Their first Southeastern Conference game, a 21-10 disaster at South Carolina on Sept. 9, elicited a torrent of questions regarding their coach's future and their team's resolve.
Their second conference tilt, a 38-7 whitewashing of Arkansas, delivered an emphatic answer:
If Saturday's performance -- coupled with several other stirring developments across the SEC -- provided an accurate indicator, Georgia's Bulldogs might have a say in the conference championship race after all.
They got a little help from their foes on a day of dramatic conference upheaval, as the East went 1-5 against the West in six Saturday games pitting the SEC's two divisions.
South Carolina's magical journey was knocked off track by Alabama, Florida was thrashed at Mississippi State, and Tennessee lost to Louisiana State in an overtime beating on the bayou. Auburn blitzed Vanderbilt, and Mississippi thumped Kentucky.
So Georgia (3-1, 1-1 SEC), owner of the East's lone victory, finally found itself the benefactor of good fortune in the standings and on the field.
After team suspensions, the South Carolina debacle and season-ending injuries to two key defensive players, maybe the Bulldogs -- who rose from No. 25 to No. 19 in the Top 25 -- are beginning to get their share of breaks.
"We were going to try to climb back as fast as we could," Georgia coach Jim Donnan said of the race in the East. "You just never know what's happening in college football. With the equality that you see around the country, there are a lot of teams beating up on each other."
There was little doubt the Bulldogs beat up on the Razorbacks, but, with this week's monumental date with No. 21 Tennessee looming, Donnan was in no mood for reflection Sunday.
He said the game in Athens, Ga. (7 p.m., ESPN) will be the most important of his five-year tenure at Georgia. The Volunteers have won nine straight against the Bulldogs.
"We're not a team that has arrived based on that one game," he said. "Arkansas gave us some good opportunities and we took advantage of them. We need to talk about what we can do and don't worry about giving ourselves too much credit yet."
The Gamecocks (4-1, 2-1) were disappointed after the defeat that dropped them out of the Top 25 from No. 23, but losing a close game to Alabama left room for optimism.
Coach Lou Holtz said the Crimson Tide "played exceptionally well," so, given that the Gamecocks played on even terms throughout, the second-year coach has reason to be encouraged heading into this week's game at Kentucky (7:30 p.m., ESPN2).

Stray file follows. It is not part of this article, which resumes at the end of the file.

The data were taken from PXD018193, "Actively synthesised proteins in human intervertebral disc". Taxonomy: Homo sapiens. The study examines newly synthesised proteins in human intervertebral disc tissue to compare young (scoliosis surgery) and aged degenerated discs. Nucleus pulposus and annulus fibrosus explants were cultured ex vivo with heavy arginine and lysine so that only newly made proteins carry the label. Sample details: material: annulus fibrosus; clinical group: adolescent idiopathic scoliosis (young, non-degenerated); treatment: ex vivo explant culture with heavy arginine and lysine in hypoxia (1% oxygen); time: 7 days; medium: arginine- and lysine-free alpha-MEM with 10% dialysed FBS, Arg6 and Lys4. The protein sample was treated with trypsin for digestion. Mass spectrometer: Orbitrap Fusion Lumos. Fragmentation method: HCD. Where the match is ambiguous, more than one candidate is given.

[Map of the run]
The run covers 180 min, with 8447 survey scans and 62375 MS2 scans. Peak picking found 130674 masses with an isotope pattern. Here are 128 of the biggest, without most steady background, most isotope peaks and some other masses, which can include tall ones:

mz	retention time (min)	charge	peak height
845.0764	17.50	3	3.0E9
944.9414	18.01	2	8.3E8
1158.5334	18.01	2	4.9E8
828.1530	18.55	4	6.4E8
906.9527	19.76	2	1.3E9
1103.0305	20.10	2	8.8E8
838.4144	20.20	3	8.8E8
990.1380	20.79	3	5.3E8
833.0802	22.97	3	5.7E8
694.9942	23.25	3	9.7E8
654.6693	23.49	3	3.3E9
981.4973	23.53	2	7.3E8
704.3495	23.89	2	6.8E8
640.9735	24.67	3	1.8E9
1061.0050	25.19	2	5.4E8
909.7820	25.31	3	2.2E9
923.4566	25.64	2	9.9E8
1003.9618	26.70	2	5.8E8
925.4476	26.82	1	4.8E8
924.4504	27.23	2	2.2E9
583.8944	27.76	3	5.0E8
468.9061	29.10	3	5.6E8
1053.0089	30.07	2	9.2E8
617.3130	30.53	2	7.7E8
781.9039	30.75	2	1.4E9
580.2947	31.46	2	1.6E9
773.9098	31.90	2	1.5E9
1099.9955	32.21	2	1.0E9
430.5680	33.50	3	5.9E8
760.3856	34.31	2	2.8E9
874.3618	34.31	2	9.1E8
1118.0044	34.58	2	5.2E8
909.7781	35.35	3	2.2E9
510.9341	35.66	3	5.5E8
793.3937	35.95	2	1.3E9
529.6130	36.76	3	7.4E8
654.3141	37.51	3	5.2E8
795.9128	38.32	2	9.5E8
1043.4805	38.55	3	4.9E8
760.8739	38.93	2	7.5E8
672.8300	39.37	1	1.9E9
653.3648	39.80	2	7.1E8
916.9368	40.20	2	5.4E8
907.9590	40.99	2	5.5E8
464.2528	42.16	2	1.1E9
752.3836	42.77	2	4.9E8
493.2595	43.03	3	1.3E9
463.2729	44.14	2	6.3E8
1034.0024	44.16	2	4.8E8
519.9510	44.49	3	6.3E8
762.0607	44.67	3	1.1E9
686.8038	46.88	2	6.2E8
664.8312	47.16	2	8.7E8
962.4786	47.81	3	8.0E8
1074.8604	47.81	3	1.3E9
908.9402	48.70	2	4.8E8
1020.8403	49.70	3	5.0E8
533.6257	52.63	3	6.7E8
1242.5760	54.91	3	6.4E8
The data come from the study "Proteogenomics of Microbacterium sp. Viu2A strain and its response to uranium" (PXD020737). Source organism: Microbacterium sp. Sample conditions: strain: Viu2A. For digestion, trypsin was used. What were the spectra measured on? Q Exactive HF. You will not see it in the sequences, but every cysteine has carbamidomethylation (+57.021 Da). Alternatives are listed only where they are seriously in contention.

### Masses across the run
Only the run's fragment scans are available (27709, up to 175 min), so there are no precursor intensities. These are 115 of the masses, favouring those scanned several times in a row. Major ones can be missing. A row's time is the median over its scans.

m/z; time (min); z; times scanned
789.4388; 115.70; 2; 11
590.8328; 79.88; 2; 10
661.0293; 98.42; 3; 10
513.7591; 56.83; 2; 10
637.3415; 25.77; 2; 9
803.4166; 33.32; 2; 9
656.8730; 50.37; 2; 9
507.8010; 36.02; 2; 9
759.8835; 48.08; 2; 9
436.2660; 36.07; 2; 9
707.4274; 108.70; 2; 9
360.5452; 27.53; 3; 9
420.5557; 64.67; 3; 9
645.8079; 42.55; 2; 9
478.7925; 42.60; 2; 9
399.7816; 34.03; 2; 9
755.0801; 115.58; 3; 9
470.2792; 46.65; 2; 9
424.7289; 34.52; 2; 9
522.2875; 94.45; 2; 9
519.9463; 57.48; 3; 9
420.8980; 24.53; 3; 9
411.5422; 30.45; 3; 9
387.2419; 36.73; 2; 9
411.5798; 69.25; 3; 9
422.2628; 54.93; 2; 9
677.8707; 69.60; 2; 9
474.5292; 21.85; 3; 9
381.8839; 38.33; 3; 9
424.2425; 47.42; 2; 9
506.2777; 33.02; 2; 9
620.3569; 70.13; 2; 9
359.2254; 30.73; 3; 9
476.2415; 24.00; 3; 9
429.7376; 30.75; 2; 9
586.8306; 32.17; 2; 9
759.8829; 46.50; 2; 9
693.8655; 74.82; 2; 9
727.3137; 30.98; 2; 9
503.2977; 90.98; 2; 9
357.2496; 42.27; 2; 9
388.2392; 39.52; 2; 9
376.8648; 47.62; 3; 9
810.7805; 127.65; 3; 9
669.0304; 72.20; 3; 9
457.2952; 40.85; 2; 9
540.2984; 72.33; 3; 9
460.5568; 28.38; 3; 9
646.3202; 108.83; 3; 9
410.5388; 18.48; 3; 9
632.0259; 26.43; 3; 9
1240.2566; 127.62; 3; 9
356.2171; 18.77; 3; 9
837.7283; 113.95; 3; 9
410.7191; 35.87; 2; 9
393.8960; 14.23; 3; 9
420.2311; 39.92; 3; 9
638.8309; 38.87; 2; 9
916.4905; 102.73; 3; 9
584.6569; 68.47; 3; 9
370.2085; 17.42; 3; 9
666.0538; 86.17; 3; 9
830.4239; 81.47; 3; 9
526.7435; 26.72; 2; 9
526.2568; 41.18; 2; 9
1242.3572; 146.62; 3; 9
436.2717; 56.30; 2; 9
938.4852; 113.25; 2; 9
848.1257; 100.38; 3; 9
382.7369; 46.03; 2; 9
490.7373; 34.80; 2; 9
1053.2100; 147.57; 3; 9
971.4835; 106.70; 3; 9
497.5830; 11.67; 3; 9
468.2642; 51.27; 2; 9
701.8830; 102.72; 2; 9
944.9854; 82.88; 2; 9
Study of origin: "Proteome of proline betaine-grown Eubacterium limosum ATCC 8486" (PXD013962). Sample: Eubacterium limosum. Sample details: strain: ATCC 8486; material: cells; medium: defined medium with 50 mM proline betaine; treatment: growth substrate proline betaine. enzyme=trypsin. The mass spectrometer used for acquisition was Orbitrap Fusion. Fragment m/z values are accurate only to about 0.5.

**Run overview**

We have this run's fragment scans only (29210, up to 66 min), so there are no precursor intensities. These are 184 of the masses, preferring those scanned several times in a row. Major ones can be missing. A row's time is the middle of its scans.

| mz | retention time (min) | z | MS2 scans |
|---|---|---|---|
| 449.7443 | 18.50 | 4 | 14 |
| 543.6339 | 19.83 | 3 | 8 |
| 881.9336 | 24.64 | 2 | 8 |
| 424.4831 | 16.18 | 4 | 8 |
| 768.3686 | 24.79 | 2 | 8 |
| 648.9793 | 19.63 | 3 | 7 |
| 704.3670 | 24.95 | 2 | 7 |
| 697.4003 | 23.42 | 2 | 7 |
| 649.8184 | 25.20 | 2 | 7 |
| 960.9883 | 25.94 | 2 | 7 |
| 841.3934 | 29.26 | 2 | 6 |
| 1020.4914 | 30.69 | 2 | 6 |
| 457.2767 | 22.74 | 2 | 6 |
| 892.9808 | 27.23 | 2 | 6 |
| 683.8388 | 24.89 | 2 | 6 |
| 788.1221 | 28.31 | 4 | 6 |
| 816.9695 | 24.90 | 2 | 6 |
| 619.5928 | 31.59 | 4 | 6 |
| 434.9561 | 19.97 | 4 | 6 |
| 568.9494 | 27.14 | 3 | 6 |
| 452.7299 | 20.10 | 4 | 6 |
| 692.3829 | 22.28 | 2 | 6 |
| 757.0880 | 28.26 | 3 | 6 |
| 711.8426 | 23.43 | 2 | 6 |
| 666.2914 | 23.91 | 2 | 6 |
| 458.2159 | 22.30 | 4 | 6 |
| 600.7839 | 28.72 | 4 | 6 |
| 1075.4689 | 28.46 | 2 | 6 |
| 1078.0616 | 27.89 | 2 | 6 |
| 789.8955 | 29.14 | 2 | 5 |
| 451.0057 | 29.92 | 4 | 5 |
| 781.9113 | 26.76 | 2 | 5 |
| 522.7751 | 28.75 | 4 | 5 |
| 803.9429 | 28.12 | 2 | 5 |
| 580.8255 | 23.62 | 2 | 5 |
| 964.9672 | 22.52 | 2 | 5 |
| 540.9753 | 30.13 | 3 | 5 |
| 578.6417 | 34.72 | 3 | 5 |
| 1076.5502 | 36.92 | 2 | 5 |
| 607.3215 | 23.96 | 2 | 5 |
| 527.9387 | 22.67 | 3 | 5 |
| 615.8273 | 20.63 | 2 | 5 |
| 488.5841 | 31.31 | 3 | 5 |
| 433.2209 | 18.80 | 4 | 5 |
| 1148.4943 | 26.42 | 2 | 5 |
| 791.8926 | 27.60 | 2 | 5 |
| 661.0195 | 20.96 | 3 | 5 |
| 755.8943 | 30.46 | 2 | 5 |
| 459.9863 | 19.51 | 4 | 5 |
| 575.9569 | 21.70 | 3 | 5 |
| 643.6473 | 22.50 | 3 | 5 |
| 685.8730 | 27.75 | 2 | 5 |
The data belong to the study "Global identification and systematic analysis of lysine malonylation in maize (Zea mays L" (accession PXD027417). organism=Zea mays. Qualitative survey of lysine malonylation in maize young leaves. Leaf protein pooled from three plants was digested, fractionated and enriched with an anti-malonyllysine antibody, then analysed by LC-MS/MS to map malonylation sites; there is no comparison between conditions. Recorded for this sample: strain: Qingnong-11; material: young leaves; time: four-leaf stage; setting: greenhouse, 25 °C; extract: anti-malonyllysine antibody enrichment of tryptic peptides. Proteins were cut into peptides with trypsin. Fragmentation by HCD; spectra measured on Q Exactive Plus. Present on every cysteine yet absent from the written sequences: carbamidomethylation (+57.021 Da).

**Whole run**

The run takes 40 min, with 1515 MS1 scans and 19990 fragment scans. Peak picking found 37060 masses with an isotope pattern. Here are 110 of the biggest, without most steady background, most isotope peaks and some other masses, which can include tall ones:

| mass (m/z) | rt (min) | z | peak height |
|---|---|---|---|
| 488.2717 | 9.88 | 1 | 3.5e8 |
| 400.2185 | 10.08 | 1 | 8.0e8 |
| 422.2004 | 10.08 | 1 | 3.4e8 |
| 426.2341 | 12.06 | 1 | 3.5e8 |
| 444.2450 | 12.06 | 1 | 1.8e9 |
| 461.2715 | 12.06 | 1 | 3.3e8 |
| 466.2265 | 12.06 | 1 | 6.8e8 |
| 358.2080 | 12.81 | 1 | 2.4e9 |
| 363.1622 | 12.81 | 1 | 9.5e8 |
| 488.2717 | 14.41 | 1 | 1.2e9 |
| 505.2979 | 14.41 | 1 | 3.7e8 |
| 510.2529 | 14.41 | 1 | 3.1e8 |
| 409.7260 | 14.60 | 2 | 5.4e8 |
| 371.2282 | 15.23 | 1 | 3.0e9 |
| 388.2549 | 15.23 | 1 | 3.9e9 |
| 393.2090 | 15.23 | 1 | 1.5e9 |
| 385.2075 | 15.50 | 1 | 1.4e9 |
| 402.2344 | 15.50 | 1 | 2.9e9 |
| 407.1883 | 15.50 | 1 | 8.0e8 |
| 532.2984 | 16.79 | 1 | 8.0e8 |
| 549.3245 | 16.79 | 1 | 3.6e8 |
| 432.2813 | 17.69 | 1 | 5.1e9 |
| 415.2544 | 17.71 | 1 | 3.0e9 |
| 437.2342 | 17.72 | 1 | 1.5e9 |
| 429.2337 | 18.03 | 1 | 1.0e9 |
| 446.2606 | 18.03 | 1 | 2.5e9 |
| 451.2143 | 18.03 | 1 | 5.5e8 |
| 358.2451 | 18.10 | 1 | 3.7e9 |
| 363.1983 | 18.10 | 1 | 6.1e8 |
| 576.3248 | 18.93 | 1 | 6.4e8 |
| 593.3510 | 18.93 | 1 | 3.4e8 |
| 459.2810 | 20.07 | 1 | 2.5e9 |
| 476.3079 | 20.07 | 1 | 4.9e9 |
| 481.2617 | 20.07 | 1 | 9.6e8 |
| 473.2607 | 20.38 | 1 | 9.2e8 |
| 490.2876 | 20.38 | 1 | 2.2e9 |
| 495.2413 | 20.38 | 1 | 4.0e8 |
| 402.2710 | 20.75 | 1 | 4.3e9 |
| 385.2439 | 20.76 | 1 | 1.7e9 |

"I wonder how we stayed that close when I watched them play," Holtz said. "We made some plays on our side of the ball as well -- we just didn't make enough of them. ... You take this game and you say we can play better."
Clemson, which bludgeoned Duke 52-22, can't play much better. The Tigers rose from No. 7 to No. 5, their highest ranking since 1988.
The Tigers, who improved to 5-0 for the first time since the 1987 season, haven't been ranked in the Associated Press Top 5 since they were ranked third on Sept. 12, 1998.
They fell to 12th after losing 24-21 to Florida State that season on the famous "punt-rooskie" play, in which Florida State's Leroy Butler scored on a fake punt to beat the Tigers at Death Valley.
Clemson's highest ranking before Sunday was in 1989, when the Tigers started 4-0 before losing at Duke.
They have outscored their first five opponents -- The Citadel, Missouri, Wake Forest, Virginia and Duke -- 238-48 and have yet to be tested.
"I thought Virginia was a good test, and even though Missouri didn't test us, they played Michigan State tough and look like they have a pretty good team," Bowden said after Saturday's victory "We haven't had a fourth-quarter game yet so we haven't been tested in that regard but I think we've played some pretty good teams."
The Tigers return home Saturday to face North Carolina State.
As for Georgia Tech, the Jackets won their first conference game of the season and have an open date this week. They play host to Wake Forest on Oct. 14.
Holtz expressed disappointment in the game's 7:30 start at Kentucky. "Playing Saturday night in front of a hostile crowd is not my ideal situation to respond," he said. ... Holtz said receiver Michael Ages (quadriceps) could miss time this week. Quarterback Phil Petty (sprained ankle) should be able to practice this week. ... Donnan said the Bulldogs suffered no injuries against Arkansas.
Staff Writer Tim Morse contributed to this report.
Reach Larry Williams at (706) 823-3645 or firstname.lastname@example.org.